You can expect the delays being experienced by an unidentified number of callers to Age Scotland to drive today’s anti-SNP media campaign.
Based on browsing the reports over the last few days, there is the possibility that the same woman from Fife nurtured by Scottish Labour is at the heart of this but, hey, I can’t be sure of that.
Anyhow, you can be sure that the groups representing GPs such as the BMA, will not find themselves examined yet they seem to have had a big part to play in the changes now making it less straightforward for the elderly to get vaccine appointments.
In November 2017, we heard:
‘A new GP contract, jointly designed and agreed with the British Medical Association, will be the biggest reform of GPs services in over a decade. The proposals will ensure that all patients get the support they need from an extended community healthcare team – led by GPs and including nurses, physiotherapists, community mental health workers, paramedics, and pharmacists – to ensure more patients get the best and most appropriate care.’
Driving all of this was a BMA campaign to counter alleged over-work and under-staffing.
At the time, I responded:
I’m all for this. Having been a patient more often in recent times, I can see what they have to put up with. However, it’s important, I think, to remember that general practice in Scotland has been better staffed than in rUK for some time and that Scottish GPs seem to consider themselves less stressed and less overworked too.
First, Scotland has significantly more GPs per head of population:
Scotland –1 GP to 1083 people.
England – 1 GP to 1338 people.
Wales – 1 GP to 1375 people.
Northern Ireland – 1 GP to 1445 people
Second, Scottish GPs are the most satisfied with practising medicine:
Scotland – 80%
England – 65%
Wales – 67%
Northern Ireland – 71%
Third, fewer Scottish GPs work excessive hours than those in the rest of the UK (percentages):
England Scotland Wales N Ireland
1-34 22 15 20 20
35-44 29 34 33 34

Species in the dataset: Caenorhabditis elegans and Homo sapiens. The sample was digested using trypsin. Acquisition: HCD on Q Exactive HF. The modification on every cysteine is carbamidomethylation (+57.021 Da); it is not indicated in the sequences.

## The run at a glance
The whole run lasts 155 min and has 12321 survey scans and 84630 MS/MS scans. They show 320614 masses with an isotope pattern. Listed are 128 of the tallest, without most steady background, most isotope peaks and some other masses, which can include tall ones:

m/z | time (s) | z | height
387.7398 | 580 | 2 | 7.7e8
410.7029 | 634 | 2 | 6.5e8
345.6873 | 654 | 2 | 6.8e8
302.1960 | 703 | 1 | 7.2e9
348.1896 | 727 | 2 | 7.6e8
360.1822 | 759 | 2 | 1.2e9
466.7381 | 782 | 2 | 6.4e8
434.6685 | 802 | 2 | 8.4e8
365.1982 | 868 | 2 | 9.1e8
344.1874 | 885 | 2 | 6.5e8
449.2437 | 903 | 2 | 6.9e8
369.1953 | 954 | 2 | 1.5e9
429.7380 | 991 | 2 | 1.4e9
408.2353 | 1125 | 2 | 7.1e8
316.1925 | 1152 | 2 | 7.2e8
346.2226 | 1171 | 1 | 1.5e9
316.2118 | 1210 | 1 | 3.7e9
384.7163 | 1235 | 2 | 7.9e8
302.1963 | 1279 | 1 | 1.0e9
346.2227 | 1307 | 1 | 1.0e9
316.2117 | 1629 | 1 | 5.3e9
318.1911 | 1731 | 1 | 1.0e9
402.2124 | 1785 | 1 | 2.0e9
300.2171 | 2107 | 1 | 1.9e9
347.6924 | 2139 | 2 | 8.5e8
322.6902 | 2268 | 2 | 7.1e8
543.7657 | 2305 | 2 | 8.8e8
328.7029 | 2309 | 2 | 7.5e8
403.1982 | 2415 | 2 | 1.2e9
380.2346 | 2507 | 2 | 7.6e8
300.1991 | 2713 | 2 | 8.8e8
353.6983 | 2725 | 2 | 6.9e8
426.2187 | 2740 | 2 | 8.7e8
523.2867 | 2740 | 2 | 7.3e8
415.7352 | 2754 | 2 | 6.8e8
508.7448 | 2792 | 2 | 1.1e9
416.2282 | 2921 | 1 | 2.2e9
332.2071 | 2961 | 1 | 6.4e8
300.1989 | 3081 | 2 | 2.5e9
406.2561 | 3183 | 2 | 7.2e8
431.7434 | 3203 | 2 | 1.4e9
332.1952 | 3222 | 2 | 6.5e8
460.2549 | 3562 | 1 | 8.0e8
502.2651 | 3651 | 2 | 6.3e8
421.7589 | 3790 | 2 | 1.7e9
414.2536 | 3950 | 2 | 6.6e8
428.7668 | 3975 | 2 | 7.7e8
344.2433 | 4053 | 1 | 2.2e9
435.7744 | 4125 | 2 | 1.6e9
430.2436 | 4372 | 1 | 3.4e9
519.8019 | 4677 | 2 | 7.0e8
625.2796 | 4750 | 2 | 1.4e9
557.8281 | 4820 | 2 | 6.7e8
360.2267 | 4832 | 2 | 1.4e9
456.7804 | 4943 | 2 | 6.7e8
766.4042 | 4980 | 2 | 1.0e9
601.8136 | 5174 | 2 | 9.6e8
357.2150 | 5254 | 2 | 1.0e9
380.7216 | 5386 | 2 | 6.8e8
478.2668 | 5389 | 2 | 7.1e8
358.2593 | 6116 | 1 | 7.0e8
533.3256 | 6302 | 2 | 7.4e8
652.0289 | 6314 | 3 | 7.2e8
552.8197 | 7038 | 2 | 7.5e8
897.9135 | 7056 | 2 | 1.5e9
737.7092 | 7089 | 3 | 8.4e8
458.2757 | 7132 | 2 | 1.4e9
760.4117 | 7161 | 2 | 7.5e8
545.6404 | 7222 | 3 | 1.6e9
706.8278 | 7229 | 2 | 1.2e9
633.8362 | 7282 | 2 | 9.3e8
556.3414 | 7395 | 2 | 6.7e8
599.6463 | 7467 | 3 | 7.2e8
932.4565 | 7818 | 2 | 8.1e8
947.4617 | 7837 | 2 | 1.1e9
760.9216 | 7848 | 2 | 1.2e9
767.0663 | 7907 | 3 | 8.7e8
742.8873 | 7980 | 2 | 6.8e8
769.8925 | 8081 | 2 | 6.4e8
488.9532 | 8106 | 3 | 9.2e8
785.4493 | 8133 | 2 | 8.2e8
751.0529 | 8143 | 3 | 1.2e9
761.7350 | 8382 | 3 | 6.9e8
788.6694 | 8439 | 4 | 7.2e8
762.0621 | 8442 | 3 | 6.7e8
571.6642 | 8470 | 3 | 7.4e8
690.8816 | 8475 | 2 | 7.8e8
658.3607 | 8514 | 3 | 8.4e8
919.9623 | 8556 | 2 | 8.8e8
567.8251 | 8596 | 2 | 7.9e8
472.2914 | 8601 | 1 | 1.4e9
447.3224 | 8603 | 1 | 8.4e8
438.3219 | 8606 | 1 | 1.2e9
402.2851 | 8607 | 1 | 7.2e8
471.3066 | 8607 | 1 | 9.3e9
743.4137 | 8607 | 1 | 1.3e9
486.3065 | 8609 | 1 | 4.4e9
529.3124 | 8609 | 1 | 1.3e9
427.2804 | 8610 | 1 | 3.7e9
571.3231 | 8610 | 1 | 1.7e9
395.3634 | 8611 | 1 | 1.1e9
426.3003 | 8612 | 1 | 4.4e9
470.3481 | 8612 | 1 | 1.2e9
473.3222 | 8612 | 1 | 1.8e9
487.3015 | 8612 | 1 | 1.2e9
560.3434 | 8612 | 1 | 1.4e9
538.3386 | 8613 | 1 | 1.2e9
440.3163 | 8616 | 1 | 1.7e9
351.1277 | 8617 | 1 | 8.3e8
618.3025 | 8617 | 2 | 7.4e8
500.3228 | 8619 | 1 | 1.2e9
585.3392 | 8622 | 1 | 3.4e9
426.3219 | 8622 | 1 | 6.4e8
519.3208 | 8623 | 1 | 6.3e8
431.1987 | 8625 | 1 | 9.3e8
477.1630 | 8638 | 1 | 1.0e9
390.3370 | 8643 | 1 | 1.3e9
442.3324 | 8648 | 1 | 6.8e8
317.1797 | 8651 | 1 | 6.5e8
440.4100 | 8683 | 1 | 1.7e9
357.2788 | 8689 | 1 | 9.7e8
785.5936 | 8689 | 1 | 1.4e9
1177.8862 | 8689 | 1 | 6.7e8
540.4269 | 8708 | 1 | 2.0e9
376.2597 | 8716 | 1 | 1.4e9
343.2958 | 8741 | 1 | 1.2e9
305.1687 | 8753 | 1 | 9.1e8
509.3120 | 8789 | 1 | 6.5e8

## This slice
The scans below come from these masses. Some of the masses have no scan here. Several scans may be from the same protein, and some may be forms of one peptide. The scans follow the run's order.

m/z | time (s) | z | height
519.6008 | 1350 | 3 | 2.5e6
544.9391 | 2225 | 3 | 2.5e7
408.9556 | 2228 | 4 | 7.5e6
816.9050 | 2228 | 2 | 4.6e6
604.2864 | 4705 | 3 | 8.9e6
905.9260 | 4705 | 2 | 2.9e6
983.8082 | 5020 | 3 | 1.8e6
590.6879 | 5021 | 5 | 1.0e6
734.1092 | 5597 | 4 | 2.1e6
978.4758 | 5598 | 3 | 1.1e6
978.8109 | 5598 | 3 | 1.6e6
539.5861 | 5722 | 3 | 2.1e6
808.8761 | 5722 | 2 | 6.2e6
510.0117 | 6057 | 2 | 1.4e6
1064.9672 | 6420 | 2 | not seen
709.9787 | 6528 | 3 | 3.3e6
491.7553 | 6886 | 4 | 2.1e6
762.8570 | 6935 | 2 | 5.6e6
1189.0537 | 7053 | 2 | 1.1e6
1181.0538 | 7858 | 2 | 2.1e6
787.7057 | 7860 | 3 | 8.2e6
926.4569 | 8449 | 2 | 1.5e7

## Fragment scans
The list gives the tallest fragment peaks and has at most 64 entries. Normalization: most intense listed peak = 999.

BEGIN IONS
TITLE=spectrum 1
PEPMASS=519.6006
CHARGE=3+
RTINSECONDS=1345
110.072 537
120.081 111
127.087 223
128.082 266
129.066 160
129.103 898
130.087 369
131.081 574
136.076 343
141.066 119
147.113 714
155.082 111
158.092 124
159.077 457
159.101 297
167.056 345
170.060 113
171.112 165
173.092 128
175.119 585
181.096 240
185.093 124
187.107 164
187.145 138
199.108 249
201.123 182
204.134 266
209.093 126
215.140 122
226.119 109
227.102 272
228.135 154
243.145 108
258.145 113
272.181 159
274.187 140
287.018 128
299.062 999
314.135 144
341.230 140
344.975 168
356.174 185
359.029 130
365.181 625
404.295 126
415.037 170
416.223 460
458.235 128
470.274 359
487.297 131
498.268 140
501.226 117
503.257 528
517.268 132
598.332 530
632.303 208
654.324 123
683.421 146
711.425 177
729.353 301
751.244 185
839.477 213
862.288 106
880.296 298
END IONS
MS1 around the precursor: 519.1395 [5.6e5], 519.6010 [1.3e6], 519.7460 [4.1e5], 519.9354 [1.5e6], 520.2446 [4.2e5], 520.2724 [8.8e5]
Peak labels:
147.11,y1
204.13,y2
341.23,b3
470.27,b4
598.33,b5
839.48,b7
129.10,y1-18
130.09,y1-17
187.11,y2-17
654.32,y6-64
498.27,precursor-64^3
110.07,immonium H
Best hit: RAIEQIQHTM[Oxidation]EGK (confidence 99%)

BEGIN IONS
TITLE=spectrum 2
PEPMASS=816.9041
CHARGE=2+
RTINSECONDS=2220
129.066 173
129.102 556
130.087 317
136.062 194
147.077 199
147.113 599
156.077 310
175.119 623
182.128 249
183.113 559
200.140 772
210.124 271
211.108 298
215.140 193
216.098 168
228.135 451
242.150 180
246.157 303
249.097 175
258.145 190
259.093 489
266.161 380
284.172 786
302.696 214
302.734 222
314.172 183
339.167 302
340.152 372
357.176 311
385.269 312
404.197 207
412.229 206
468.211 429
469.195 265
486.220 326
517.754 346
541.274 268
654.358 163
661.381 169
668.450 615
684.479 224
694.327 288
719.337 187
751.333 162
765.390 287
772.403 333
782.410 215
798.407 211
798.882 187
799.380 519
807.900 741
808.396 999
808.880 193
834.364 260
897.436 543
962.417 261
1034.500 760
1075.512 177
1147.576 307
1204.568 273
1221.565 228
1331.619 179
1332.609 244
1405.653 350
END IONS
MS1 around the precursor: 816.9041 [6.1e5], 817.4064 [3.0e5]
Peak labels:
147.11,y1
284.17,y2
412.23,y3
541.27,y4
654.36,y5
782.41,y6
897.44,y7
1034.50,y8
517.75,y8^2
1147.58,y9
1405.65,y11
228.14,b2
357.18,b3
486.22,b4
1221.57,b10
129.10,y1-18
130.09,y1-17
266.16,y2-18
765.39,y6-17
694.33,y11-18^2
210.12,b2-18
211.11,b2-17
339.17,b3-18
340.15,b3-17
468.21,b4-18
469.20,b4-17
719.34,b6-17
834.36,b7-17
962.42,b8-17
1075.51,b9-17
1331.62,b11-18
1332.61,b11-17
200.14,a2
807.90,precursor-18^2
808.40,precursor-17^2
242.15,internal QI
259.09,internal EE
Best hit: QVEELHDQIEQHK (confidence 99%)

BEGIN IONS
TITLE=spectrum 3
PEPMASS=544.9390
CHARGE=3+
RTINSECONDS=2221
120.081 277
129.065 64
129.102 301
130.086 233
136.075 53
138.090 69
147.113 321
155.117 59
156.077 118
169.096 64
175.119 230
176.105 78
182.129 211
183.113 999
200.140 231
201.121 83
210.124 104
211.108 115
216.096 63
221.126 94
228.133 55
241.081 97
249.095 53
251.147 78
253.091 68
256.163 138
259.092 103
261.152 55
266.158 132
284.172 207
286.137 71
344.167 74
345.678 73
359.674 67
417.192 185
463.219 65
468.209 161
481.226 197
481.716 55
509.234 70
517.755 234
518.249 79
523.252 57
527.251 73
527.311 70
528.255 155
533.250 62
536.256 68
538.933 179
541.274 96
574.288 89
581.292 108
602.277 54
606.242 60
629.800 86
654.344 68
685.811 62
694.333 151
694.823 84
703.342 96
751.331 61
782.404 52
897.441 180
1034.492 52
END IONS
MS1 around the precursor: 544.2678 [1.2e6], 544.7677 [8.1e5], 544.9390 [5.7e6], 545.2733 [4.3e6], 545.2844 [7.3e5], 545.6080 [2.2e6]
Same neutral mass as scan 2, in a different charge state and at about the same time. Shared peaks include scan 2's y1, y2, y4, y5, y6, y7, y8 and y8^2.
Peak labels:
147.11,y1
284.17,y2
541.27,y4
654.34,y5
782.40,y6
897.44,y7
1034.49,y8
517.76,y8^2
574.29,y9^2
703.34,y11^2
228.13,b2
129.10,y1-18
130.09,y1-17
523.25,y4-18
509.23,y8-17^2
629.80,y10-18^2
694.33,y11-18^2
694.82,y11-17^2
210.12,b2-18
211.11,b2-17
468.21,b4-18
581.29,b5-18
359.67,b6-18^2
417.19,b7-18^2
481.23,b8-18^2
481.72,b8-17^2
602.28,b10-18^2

44-54 28 39 32 28
50 or over 21 12 15 19
Fourth, Scottish doctors are the least stressed in the UK (percentages)
England Scotland Wales N Ireland
Extremely 19 7 18 15
Very 43 25 37 27
Somewhat 34 57 36 47
Not too 3 11 8 10
Not at all 1 0 1 0
All of the above come from a rigorous academic study carried out by professional researchers, not interested parties like the BBC, BMA or RCGP, at the Commonwealth Institute (USA):
Anyhow, in November 2017 they got a new better contract and the BMA praised it:
The BMA has told the GP’s newsletter, Pulse (‘At the heart of general practice since 1960’), that the new Scottish contract is an ‘ambitious departure’ from the rest of the UK and that it will make the profession attractive again. See this from a Pulse report:
‘The 70-page document marks the most radical redrawing of general practice anywhere in the UK since 2004, with GP partners promised a guaranteed minimum income of at least £80k; direct reimbursement of expenses, longer consultations with more complex patients and the transfer of workload to the NHS with no loss of funding. But it is perhaps the whole theme of the document that is refreshing. The reassertion of the GP role as the ‘expert medical generalist’; the citation of Barbara Starfield’s ‘four Cs’ (contact, comprehensiveness, continuity and coordination) as ‘guiding principles’ and the whole emphasis on reducing workload and risk. It all makes the GP Forward View in England look rather cold and mechanistic, rather like a Haynes manual put next to a glossy brochure for a new car.’
Also speaking to Pulse, the Scottish GP Committee chair Dr Alan McDevitt said ‘he was confident that the proposals would offer stability and make the profession attractive to young doctors.’
In January 2018, they voted for it:
‘To inform the Scottish GP Committee’s decision on whether to implement the proposed new GMS contract in Scotland, a poll of the profession was held to establish whether the contract had the backing of GPs in Scotland. The poll was held between 7 December and 4 January and was open to all GPs working in Scotland, including trainees and locums. The poll asked the question: ‘Do you wish to see the proposed new Scottish GMS contract implemented?’
The overall results were:
I couldn’t help laughing at the idea of GPs spoiling votes. Did they draw willies on the form but more anatomically correct ones?
So, is the current transfer of vaccine delivery just another consequence of developments pushed for by the the BMA in the interests of their members?